Reptar’s Andrew McFarland
More Gotta Start Somewhere
No matter how successful entertainers become, they’ll inevitably always remember the first gig—whether it was disastrous, wonderful, or absurdly strange. Gotta Start Somewhere embraces these nostalgic moments by asking established entertainers to retell the story of the first time they ever graced a stage. In this edition, The A.V. Club speaks to Reptar drummer Andrew McFarland about three different inaugural performances before his band plays tonight at the Cactus Club.
The A.V. Club: What was your very first public musical performance?
Andrew McFarland: Well, I’ve pretty much been playing my entire life. Honestly, probably the first thing I remember doing would be singing in children’s choirs at church. In terms of drums, I think the first thing that I ever did was... My mom plays music and is a really, really brilliant musician. We had these talent shows at our elementary school, and she would always play piano, and students would go get together with her, and she would learn some songs that they were going to sing. When I was in fourth grade, I guess, I had been playing drums for two years at that point. She let me play drums with her for the talent show. I remember one of my friends—still one of my really good friends to this day—did this “Weird Al” Yankovic song called “Grapefruit Diet,” and I remember I got to play drums on that. I think that was the first time that I really played drums. I remember it being really awesome. [Laughs.] I’m sure it sounded terrible.
AVC: Did you guys just play that one Weird Al song, or anything besides that?
AF: I played the entire talent show, but for some reason, that Weird Al song sticks out in my mind. I probably really liked Weird Al at the time.
AVC: How about your first band? Do you remember your first performance with a band?
AF: Yeah, actually. I had a band in high school called Avery. Two of my still-really good friends played guitar and took guitar lessons from this guy named Chicago Joe Jones in Atlanta, and what he did is, the first Thursday of every month, he would have all of his students come jam—he was a working blues musician—at this barbecue restaurant, really near all of our houses in the town we grew up in, called Maddy’s Rib Shack. After he would have all his single students play, he would let all the students that had their bands get up and play. That was definitely the first performance we ever did as Avery, and I don’t remember what song we played. I’m sure we probably played “Where Is My Mind.”
AVC: What was it like doing this in front of the crowd at the restaurant? Were they nice?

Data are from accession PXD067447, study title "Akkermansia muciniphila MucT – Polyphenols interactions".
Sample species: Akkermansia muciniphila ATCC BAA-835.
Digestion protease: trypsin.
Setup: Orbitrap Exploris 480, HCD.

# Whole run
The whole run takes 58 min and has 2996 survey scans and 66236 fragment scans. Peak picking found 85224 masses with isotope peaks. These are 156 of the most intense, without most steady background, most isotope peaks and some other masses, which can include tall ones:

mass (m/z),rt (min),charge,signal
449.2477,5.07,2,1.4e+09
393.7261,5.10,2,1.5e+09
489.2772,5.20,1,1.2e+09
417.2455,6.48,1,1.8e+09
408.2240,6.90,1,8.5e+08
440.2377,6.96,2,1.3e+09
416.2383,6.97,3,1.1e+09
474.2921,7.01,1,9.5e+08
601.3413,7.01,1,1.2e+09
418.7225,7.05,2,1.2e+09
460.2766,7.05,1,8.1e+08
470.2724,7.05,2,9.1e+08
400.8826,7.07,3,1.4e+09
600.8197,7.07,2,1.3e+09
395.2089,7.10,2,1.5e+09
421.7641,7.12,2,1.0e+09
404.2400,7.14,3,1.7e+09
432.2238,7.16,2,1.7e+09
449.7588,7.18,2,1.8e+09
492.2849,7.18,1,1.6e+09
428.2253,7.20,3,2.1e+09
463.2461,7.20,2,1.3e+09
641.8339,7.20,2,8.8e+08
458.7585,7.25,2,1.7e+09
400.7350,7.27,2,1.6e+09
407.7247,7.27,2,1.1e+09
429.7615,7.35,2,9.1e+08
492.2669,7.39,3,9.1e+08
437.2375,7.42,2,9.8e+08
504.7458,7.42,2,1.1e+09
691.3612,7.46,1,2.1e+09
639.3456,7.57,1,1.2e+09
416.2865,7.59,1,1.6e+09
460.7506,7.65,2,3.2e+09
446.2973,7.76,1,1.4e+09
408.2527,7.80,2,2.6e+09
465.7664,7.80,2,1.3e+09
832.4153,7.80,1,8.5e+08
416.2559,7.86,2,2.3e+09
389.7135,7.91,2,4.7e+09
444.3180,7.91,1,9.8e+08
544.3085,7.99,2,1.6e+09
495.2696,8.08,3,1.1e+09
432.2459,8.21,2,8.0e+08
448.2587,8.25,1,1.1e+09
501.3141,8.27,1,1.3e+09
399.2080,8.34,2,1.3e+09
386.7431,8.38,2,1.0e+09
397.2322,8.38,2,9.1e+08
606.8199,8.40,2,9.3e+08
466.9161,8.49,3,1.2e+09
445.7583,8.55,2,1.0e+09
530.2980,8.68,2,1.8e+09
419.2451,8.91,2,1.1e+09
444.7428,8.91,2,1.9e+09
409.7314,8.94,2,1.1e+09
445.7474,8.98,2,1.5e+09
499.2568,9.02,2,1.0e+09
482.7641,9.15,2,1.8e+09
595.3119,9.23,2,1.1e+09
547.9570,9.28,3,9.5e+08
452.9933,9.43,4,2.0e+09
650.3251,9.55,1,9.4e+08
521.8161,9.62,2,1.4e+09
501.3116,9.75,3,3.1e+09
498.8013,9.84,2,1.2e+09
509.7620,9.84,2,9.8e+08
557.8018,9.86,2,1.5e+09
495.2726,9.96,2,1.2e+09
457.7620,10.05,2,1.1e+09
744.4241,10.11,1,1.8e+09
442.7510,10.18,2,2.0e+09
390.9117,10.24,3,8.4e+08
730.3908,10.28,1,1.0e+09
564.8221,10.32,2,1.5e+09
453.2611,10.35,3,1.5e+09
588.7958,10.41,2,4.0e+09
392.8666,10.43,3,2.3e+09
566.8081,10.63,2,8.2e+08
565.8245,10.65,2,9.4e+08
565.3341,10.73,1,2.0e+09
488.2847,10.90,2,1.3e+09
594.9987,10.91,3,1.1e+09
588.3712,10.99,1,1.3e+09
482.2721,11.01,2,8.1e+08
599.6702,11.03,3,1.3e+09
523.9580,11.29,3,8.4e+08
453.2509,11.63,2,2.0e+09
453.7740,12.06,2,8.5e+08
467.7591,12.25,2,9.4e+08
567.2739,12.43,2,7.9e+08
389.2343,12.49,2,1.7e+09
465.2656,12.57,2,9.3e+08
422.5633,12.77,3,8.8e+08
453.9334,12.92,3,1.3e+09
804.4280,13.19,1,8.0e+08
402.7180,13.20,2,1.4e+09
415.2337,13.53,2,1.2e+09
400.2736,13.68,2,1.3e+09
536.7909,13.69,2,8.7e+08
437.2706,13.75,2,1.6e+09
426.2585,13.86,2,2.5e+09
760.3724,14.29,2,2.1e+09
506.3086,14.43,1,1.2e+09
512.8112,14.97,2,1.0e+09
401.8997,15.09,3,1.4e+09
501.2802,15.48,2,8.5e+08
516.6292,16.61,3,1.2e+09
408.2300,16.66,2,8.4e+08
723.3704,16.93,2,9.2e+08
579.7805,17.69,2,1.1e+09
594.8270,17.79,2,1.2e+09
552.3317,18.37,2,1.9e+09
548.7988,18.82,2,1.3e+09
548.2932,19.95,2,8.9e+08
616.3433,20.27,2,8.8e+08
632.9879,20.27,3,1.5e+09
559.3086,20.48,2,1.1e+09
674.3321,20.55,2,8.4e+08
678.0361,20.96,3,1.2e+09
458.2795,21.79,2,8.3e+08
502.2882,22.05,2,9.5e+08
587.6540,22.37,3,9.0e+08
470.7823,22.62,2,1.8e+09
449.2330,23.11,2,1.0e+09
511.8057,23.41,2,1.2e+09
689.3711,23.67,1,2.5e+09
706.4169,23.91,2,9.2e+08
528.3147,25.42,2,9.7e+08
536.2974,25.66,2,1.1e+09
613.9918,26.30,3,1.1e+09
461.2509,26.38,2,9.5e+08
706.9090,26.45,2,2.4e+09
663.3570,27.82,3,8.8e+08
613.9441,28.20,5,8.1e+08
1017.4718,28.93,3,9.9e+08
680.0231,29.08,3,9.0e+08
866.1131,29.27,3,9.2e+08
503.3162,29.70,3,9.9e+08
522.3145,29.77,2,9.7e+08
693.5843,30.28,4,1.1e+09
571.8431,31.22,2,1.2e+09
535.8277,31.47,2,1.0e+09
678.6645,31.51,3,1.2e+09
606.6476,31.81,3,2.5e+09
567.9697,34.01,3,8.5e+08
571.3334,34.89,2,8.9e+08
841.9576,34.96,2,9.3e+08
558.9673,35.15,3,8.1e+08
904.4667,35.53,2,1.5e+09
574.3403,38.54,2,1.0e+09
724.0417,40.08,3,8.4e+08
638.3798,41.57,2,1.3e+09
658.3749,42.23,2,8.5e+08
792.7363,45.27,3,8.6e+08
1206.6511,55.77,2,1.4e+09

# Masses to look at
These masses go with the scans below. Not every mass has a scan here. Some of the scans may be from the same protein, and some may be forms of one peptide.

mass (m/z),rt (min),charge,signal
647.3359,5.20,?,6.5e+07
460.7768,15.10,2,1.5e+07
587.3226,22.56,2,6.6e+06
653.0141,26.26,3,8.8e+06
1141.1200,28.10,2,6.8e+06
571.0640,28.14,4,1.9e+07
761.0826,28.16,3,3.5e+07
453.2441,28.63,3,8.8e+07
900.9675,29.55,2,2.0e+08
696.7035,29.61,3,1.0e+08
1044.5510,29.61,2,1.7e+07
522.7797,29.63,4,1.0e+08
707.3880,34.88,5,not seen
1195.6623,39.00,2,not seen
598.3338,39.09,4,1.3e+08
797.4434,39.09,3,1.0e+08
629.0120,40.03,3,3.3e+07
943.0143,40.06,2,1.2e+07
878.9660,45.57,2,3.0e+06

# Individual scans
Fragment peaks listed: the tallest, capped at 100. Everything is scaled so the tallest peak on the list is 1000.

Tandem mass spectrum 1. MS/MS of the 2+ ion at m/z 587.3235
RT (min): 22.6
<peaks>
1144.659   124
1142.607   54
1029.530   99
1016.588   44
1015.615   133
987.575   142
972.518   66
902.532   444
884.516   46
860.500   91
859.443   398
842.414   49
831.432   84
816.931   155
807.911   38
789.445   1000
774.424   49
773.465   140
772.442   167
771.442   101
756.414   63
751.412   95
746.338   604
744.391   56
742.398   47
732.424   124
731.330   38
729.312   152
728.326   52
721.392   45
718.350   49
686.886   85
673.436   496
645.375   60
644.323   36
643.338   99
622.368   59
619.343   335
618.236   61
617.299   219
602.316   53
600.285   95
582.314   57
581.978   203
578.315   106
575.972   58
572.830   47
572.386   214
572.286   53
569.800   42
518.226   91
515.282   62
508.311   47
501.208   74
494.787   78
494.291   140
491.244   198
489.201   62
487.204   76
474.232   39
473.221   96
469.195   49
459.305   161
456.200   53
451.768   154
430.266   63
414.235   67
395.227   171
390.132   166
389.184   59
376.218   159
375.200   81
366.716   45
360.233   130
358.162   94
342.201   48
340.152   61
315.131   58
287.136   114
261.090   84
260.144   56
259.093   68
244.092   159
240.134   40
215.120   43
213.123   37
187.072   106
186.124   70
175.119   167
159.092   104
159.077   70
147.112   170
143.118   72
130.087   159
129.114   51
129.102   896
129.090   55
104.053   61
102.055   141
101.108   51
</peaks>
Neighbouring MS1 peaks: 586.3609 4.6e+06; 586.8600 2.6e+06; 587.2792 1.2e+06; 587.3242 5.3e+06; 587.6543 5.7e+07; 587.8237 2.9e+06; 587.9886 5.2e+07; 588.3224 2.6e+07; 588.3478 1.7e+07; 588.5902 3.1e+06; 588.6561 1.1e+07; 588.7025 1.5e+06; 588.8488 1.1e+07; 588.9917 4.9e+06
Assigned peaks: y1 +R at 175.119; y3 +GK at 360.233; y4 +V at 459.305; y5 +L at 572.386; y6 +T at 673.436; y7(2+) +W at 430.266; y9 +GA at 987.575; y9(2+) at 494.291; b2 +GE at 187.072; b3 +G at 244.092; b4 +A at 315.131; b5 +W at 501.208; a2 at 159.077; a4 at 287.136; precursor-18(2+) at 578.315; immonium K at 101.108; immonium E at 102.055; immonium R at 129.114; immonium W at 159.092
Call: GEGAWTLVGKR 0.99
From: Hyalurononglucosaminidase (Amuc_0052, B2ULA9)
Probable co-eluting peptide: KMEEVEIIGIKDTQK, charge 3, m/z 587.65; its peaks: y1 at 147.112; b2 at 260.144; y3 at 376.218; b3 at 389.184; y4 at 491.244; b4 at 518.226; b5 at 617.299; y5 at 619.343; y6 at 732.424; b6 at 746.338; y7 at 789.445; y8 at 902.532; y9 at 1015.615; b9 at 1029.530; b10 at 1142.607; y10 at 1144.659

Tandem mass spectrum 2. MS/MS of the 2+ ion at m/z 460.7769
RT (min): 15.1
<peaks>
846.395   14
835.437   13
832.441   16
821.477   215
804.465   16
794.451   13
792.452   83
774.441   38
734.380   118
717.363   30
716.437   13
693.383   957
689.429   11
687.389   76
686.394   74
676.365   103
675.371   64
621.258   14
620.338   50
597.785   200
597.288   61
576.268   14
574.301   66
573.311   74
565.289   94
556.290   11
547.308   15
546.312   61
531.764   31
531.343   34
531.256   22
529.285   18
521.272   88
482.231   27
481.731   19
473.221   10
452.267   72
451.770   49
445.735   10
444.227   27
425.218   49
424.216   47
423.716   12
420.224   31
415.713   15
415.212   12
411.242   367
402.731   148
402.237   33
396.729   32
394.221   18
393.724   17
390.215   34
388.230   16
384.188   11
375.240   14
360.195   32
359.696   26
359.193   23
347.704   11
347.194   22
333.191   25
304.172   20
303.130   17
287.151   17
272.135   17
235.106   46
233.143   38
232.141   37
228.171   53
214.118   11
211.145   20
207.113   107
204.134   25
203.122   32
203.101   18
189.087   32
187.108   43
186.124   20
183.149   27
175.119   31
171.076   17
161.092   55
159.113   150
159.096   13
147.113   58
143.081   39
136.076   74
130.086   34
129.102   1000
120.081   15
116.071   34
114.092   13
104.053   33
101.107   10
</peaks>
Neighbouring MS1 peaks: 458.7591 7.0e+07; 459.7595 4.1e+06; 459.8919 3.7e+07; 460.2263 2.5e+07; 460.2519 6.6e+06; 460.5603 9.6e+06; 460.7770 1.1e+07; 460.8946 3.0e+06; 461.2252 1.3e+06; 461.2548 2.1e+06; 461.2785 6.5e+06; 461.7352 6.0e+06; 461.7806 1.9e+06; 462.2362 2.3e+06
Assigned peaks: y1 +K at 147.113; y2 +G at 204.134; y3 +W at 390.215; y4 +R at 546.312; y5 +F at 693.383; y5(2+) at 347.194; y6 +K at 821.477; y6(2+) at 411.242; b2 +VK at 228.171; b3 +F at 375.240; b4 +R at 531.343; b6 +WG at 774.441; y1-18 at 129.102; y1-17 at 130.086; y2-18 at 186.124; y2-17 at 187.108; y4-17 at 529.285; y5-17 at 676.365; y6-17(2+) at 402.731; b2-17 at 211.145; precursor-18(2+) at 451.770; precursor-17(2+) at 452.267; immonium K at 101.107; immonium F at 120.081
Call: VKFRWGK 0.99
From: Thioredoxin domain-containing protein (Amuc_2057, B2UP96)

AF: Well, it was mostly parents and other students, so people were actually way more into it than they should have been, because it was awful. [Laughs.] This is very early freshman year of high school, so we were still really young. But I think the really, truly funny part about that story is that I actually ended up working at Maddy’s for, like, three years after that. I started working there in my sophomore year of high school, and that is the source of most of my hilarious stories. It was funny because once I started working there, there’s kids’ nights. The Thursday nights were the worst nights, because they were so busy and the music was awful. [Laughs.]
AVC: What kind of music did they play?
AF: Actually, Chicago Joe would always have his students play a very limited repertoire of songs. One of them was “Wish You Were Here” by Pink Floyd. I cannot express to you how many times I have heard that song murdered. [Laughs.] There was a lot of Nirvana, I remember that—a lot of poorly played Nirvana. It was pretty funny.
AVC: Were all these songs just Chicago Joe bringing more kids in like he brought you in that one time?
AF: Yeah, that’s exactly the same.
AVC: Where is Maddy’s? Is it in Georgia?
AF: Yeah, it’s in Atlanta, in this part of Atlanta called Decatur. It’s actually funny—I think that it’s funny, I’m sure the owner of Maddy’s probably does not think this is very funny—that Maddy’s is in no way there anymore. [Laughs.] It’s long closed, so it’s definitely a good thing because that place was awful.
AVC: Chicago Joe couldn’t work his magic for long enough.
AF: Yeah, yeah.
AVC: Do you remember your first show with Reptar?
AF: Yeah, that was actually really awesome. Our keyboardist, William [Kennedy], his sister booked for a little while. She booked this band from New York—this really awesome band called Mixel Pixel. They were actually coming through Athens, [Georgia], and she hooked us up opening for them at this really awesome venue. Both William and I had been living in Athens for a while. We knew people there and had been playing in some other bands, so we got a couple of people to come out. I just remember we actually played a lot of the songs we still play at that very first show, but it was really awesome. It was pretty sweet because it was our very first show, and the Flagpole, which is a newspaper in Athens—somebody at the Flagpole actually reviewed that show really favorably, and actually reviewed our set as better than the Mixel Pixel set, which we were just like, “Holy shit. What the fuck?” We were pretty stoked after that first show.
AVC: Based on those three stories, you seemed to have overwhelmingly positive experiences. Sometimes bands’ first shows are just awful, so all went well, right?
AF: Yeah, we’re kind of an anomaly. Don’t be fooled. We have definitely played some really awful shows. After that first show, we played at least once a week every week that summer because we were all living in Athens, and I think there were maybe two shows that were really notable out of playing however many shows—14 shows, or something like that. Our first show, and then the very last show we played that summer was really awesome. ...Every other show in there was terrible. [Laughs.] Don’t be fooled.